Rome: Side Trips
This little city perched on a rock in southern Umbria offers all the best of small-town Italy, perfectly preserved for modern travelers. Amble through Etruscan ruins on the outskirts of town. Wander the cobblestone center, which is closed to cars. Indulge in locally made wine and cheeses and crafts. Tour an 11th-century city hall and 13th-century gothic basilica. Also, the city is a charter member of Italy's "Slow Food" movement, and is indeed a great place to slow down. And eat. Try lunch at the Trattoria della Grotta on Via Signorelli Luca.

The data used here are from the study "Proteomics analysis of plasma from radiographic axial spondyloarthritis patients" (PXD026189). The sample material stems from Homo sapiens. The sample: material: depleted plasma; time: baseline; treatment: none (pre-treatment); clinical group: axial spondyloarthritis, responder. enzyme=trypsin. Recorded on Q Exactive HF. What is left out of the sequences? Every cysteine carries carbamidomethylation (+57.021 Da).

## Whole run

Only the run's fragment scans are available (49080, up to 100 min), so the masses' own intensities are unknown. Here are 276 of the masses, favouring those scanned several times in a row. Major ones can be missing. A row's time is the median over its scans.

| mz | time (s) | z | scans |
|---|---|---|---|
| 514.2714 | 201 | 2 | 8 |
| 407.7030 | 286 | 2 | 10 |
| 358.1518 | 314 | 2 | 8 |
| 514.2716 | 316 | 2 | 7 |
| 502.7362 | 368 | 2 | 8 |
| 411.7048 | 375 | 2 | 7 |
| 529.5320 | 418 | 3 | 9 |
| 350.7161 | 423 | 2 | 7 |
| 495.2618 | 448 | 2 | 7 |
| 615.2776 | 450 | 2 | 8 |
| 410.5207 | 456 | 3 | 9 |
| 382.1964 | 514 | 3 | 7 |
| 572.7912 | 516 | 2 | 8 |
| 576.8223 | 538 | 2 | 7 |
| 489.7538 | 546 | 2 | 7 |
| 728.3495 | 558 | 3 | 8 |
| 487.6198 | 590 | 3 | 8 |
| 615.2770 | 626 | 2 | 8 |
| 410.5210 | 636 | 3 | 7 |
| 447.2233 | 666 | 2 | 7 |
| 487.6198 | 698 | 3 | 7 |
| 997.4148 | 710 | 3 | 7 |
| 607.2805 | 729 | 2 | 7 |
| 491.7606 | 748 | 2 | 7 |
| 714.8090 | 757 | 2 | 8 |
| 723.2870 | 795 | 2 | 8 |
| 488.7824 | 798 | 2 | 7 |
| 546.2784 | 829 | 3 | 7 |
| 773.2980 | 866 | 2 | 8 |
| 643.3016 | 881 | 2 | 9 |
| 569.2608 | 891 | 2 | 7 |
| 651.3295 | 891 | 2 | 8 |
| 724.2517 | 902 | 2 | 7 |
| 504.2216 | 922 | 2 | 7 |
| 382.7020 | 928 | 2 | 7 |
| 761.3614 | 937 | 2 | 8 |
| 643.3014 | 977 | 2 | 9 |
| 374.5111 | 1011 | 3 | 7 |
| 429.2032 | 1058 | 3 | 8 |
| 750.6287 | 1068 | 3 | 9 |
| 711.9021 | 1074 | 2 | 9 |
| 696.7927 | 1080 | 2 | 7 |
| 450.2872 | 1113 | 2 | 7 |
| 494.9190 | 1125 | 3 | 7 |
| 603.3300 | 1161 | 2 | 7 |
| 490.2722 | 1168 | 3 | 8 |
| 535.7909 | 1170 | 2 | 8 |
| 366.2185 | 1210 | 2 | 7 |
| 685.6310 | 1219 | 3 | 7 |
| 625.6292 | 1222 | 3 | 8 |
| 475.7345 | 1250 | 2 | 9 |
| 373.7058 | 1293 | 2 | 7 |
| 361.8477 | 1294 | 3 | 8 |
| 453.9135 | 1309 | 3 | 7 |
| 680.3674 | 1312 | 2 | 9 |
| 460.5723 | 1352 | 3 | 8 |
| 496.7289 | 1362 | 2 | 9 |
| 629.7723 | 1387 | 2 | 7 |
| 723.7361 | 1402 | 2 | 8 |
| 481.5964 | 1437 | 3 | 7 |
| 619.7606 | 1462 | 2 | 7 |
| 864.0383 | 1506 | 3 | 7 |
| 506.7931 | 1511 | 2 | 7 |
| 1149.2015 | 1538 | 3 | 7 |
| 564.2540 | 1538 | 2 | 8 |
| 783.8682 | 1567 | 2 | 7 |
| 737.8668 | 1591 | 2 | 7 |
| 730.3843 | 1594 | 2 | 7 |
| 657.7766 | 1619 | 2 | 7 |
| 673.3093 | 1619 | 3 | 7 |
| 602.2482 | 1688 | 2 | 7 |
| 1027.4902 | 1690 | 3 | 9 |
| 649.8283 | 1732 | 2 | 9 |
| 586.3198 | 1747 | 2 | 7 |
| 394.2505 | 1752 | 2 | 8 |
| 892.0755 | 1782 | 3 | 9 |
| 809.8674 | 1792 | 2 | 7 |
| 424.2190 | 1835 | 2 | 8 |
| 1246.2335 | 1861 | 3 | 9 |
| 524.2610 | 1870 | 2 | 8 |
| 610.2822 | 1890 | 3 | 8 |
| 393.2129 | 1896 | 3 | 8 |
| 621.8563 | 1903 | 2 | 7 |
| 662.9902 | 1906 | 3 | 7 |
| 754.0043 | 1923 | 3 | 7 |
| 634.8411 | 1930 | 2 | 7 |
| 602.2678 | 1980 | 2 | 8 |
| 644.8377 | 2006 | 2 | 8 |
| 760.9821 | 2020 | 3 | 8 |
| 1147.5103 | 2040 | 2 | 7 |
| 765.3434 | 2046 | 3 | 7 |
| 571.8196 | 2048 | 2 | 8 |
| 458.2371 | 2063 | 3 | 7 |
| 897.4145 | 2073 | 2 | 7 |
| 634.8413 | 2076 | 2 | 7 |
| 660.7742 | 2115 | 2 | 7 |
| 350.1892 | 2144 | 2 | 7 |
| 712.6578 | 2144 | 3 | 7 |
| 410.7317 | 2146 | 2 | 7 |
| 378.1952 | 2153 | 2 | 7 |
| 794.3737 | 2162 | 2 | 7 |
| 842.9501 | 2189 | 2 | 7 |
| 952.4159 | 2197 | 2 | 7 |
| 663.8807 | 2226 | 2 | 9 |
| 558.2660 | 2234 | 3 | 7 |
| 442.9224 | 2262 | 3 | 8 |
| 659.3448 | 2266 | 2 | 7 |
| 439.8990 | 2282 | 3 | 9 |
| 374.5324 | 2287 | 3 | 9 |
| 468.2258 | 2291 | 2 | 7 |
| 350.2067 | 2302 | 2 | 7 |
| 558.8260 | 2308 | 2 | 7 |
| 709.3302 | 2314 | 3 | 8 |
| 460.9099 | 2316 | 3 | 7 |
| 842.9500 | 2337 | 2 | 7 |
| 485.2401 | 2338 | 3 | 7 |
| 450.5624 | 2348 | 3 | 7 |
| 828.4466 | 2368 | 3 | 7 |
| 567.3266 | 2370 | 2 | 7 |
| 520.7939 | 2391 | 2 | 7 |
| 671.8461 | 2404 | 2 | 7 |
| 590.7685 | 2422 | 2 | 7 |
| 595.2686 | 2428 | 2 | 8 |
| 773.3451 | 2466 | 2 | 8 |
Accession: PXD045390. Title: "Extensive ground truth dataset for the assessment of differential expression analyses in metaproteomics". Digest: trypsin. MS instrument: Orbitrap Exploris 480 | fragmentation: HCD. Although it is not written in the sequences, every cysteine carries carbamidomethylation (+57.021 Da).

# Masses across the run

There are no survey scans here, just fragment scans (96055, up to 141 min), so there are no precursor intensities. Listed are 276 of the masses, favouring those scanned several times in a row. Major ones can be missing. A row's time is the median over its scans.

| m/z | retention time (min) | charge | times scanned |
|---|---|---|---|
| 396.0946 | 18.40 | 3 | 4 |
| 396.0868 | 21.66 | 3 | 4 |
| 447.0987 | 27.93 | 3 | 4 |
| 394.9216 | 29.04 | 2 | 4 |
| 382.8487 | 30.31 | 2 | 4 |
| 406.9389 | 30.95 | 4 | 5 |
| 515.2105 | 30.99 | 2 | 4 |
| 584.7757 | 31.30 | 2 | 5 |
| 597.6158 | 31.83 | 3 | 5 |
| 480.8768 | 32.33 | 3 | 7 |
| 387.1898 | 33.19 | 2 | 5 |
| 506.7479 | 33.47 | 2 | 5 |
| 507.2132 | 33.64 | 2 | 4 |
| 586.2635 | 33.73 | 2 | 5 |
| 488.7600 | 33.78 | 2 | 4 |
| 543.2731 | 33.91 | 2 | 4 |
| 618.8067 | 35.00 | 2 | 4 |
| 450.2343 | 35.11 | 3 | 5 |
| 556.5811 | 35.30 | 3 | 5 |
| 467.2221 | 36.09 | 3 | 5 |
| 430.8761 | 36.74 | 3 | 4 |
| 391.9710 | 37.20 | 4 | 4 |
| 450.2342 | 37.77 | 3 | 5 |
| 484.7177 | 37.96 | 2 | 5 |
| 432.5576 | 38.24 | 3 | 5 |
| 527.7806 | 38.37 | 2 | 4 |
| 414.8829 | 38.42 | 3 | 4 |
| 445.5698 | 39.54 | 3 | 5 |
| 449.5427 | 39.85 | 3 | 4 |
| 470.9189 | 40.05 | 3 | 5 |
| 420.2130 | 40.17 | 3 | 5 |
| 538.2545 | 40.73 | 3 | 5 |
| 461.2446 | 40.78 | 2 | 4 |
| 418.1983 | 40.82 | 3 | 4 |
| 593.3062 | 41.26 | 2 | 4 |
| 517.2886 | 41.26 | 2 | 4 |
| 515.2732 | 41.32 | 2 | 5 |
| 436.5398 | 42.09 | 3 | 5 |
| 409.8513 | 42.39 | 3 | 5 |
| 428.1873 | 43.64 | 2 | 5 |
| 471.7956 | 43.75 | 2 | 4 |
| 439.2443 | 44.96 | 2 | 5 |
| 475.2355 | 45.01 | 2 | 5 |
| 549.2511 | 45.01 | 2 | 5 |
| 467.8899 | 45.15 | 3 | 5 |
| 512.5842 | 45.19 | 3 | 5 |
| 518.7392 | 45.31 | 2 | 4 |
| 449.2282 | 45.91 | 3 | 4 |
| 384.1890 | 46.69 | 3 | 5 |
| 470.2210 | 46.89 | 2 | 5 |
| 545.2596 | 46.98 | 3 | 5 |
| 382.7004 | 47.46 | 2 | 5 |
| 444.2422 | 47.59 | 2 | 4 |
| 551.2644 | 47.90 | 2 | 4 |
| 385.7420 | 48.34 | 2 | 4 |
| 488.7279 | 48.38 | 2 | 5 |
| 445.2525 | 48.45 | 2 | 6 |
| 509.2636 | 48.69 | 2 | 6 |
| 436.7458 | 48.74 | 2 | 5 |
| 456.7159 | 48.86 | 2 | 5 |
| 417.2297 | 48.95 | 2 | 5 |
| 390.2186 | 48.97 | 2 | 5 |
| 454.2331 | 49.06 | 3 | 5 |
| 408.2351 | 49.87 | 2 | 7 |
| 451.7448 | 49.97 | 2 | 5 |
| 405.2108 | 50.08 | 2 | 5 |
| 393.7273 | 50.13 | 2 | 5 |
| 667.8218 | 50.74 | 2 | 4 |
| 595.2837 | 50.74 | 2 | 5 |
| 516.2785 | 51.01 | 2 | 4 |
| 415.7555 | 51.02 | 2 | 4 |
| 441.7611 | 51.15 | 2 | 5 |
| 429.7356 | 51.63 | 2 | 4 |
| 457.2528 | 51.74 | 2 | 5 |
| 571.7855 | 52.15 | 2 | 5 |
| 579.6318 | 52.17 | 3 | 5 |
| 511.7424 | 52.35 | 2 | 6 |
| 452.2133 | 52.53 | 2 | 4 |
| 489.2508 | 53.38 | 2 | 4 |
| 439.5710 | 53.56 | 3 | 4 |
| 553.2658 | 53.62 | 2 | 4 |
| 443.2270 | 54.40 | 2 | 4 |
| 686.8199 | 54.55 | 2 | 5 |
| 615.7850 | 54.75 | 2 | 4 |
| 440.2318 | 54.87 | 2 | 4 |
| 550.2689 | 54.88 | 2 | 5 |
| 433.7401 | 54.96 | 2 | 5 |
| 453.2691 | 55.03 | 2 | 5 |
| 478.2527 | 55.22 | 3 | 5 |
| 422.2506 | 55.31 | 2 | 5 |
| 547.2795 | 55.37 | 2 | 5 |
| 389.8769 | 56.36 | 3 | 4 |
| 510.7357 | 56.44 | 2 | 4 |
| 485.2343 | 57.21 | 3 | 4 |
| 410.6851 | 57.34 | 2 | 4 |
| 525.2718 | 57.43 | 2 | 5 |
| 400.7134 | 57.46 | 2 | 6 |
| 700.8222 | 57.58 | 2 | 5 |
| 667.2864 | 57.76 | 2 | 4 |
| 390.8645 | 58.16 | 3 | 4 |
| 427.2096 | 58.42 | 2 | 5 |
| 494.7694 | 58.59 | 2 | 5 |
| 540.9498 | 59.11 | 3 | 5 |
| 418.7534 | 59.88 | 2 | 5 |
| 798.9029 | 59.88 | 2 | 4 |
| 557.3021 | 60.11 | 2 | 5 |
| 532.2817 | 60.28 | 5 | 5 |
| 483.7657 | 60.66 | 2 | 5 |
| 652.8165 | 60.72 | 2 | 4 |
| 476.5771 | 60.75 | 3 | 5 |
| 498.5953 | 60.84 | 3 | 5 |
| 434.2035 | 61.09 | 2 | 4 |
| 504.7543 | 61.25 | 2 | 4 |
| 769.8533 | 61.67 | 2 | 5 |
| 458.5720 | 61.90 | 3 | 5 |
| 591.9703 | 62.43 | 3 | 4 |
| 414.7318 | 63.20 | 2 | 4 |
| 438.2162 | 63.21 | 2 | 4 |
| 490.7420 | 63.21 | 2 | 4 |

Most (but not all) of the trains bound from Rome to Florence and Milan stop at Orvieto. The train station is below the historic part of the town, but a regular shuttle bus will take you up the steep road to the scenic center. You can also drive up Italy's main arterial highway, the A1, exiting at Orvieto.